From railroad to politics

At the age of twenty-nine, Carroll began writing press releases for Baltimore railway companies. Her work for the railways, as well as her family’s strong political background, allowed her to slip easily into the world of politics that was so familiar to her. She sharpened her skills at the Whig Party, meeting people like Army Chief of Staff Winfield Scott. With Carroll, Scott discussed his strategies for war in the invasion of Mexico, which led to the acquisition

in California, New Mexico and parts of Utah, Arizona and Colorado.

Because of her knowledge of Scott, Carroll began to sit regularly at the Senate visitors’ gallery, where she met many powerful men and future presidents, such as James Buchanan, with whom she dated for a short time. She also became close friends with Millard Fillmore in the early 1850s, shortly after he was sworn in as president following the death of Zachary Taylor.

Free slaves

In the midst of his budding political career, Carroll had many discussions with Northern abolitionists about slavery. To satisfy his personal belief that slavery was wrong, Carroll freed all his twenty slaves, which he had inherited from his father. This was a dangerous move in 1853, a year when freed slaves were considered a fair game for the reconquest. So Carroll used his political influence to persuade the abolitionists to accompany his former slaves to salvation in Canada.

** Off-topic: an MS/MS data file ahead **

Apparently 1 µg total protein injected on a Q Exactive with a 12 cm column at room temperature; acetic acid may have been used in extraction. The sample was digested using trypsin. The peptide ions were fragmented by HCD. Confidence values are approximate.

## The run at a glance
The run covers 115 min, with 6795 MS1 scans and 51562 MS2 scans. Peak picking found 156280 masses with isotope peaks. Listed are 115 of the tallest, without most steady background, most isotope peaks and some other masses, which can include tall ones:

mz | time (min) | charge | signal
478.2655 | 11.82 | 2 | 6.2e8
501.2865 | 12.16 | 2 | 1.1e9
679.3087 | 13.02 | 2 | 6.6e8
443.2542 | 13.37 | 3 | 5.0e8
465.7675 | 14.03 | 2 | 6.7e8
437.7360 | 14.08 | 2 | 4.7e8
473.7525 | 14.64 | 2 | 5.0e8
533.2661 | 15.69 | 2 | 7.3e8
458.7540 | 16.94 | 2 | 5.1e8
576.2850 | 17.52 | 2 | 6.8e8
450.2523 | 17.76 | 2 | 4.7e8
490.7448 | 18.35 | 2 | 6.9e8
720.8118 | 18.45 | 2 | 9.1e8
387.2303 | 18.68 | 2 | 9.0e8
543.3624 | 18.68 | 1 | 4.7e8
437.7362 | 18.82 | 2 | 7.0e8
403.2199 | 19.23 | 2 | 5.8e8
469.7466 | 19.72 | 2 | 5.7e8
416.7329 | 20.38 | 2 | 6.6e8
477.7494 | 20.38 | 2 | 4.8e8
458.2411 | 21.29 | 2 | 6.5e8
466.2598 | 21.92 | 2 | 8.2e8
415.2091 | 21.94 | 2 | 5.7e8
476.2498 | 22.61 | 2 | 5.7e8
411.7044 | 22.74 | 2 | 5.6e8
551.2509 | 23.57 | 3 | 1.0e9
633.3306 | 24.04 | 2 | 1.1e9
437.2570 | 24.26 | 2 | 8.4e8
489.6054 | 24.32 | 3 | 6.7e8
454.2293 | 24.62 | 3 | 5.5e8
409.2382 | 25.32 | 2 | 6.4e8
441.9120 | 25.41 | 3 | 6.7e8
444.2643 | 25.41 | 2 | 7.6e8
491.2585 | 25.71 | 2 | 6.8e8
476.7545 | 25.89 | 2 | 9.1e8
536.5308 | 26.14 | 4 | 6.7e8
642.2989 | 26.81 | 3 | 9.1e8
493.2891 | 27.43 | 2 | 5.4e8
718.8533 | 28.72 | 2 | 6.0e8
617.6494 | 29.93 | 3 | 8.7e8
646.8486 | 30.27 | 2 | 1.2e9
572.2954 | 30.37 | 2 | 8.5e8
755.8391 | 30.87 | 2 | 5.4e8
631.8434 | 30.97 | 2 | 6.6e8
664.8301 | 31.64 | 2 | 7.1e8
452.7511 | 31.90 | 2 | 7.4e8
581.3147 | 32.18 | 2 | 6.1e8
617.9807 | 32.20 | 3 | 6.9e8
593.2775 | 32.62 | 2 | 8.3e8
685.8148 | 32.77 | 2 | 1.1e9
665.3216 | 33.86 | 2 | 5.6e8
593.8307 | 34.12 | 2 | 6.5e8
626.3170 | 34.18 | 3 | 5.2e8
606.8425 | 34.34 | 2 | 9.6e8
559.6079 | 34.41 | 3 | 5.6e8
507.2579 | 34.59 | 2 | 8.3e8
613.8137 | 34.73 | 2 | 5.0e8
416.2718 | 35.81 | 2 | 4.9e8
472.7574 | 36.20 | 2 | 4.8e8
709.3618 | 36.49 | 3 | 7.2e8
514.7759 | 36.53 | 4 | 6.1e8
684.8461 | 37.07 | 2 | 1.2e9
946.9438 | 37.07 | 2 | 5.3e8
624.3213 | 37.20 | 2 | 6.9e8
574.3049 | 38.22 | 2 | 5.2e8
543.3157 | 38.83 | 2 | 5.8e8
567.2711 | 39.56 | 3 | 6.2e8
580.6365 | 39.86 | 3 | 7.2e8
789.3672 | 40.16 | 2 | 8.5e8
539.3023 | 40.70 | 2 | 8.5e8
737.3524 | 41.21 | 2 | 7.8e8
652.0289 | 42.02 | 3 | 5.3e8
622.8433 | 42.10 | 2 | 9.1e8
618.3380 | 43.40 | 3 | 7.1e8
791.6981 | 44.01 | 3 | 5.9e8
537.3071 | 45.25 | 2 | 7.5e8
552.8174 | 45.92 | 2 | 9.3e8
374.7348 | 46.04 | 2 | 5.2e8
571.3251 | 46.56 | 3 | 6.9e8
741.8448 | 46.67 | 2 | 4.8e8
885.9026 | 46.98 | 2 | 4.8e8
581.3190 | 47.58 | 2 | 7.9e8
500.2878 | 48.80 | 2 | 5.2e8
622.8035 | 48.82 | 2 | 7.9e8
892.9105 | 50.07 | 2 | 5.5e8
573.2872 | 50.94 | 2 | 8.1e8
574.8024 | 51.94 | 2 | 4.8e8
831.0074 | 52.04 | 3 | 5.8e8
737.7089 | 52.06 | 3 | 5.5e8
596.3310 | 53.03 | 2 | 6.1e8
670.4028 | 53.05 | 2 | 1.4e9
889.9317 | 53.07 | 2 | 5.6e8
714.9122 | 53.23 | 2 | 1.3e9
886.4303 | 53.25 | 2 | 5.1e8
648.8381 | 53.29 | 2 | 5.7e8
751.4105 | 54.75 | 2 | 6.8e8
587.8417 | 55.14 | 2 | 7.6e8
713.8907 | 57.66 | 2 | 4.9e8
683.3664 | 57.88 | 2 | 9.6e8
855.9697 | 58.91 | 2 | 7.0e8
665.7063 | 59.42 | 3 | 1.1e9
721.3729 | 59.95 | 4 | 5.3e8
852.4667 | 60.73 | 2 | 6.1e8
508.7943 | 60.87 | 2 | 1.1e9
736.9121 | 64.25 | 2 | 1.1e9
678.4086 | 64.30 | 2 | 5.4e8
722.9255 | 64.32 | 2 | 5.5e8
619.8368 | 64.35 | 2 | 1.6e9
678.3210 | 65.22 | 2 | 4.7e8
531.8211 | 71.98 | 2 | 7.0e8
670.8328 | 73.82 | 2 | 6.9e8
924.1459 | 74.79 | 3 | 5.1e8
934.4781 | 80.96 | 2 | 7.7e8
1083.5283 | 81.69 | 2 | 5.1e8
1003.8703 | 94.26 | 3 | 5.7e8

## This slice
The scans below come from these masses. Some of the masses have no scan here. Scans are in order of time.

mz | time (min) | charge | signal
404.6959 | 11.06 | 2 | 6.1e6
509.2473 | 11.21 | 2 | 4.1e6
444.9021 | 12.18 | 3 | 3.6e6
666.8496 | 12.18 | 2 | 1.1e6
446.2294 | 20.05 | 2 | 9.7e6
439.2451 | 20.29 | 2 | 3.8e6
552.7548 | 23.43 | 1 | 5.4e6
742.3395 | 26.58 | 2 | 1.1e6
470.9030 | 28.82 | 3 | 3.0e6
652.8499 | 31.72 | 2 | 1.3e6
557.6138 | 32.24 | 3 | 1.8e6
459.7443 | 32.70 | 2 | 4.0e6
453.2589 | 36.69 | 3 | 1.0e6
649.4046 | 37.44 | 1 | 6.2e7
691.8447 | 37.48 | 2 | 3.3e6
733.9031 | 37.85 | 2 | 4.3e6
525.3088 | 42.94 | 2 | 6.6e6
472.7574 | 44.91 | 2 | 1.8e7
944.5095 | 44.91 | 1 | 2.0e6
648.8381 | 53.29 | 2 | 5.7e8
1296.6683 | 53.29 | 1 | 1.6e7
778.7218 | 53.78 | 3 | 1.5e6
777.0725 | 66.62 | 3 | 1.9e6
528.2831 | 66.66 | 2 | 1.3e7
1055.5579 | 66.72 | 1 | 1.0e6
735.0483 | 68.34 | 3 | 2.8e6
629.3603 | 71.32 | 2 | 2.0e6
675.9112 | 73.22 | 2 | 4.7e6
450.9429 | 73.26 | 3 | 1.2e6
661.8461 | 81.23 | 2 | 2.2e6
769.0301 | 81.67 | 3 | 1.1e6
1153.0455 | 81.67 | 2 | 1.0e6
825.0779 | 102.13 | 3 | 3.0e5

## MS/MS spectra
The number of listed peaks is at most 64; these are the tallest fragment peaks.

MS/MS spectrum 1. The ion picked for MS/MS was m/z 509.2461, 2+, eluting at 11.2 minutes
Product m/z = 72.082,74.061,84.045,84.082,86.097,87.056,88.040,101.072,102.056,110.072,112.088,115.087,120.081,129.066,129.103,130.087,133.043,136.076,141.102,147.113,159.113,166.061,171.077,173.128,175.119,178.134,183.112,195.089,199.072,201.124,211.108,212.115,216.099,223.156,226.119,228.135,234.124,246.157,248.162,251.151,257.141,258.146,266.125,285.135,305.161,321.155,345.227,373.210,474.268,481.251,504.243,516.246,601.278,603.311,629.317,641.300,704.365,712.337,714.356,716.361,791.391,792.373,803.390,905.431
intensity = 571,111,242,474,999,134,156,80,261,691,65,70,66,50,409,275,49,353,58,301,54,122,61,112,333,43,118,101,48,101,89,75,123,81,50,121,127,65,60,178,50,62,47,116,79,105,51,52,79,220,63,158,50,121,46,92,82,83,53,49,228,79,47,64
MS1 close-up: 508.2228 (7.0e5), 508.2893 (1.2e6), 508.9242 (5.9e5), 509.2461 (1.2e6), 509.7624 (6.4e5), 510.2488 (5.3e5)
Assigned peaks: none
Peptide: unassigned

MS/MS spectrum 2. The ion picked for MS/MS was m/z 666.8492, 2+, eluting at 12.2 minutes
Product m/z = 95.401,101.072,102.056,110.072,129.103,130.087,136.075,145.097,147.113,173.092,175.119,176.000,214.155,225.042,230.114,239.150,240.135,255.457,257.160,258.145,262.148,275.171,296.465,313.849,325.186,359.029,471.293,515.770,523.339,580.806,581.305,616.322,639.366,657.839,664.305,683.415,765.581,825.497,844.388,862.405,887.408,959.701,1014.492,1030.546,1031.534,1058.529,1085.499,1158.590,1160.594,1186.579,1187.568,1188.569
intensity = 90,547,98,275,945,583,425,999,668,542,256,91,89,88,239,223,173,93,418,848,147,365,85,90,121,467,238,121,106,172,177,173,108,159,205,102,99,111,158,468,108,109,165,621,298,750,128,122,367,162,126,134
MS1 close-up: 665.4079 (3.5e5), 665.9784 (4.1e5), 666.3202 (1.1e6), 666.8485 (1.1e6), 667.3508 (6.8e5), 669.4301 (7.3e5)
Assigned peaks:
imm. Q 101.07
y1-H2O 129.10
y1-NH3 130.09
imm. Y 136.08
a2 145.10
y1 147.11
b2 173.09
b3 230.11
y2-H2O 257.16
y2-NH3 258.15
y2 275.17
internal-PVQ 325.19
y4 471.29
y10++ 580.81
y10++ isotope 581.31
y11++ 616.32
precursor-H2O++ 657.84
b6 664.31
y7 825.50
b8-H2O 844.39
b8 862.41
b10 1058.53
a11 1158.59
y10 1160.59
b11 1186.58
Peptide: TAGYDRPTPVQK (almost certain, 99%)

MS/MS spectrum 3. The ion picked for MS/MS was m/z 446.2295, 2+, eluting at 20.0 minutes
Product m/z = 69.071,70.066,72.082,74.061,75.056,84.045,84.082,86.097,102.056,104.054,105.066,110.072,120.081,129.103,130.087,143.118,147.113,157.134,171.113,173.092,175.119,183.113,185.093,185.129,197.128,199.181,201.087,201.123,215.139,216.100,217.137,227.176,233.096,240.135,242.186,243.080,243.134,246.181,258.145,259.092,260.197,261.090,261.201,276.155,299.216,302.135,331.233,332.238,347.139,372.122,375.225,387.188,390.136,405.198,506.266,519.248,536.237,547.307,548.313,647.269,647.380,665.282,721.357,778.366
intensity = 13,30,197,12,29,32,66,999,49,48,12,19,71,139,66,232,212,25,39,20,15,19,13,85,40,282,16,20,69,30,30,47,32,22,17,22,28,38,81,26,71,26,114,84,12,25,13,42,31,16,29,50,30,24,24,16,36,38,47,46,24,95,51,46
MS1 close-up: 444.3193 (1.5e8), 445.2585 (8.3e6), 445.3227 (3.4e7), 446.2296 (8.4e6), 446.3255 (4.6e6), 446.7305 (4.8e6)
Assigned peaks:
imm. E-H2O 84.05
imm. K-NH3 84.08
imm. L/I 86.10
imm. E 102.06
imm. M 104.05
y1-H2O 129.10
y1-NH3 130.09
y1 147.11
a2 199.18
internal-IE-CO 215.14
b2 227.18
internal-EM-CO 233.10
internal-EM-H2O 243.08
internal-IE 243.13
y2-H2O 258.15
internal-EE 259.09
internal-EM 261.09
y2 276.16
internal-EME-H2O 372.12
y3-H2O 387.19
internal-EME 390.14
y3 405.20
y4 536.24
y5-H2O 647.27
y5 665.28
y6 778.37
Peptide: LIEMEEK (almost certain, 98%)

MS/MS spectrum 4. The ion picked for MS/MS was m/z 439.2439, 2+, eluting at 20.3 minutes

Confidant

In 1854 Fillmore began to look for Carroll as a confidant and, since his first wife had died, as a possible second wife. But Carroll had a personal agenda to fulfill. He wanted to make an impact in the political world, but not as the president’s wife. Even though he rejected Fillmore’s proposal, she continued to help him in his campaign for the presidency in 1856, which he lost because of James Buchanan.

Also in 1856, Carroll met the railway magnate Cornelius Garrison. His knowledge of the railways, which he had acquired by writing press releases for various railway companies, impressed Garrison to such an extent that he hired him as an assistant to design new railway lines. The railways, in fact, pushed Carroll to write his first major political essay, “The Star of the West”, in which he discussed the importance of building railway lines to hold the Union together and improve the economy.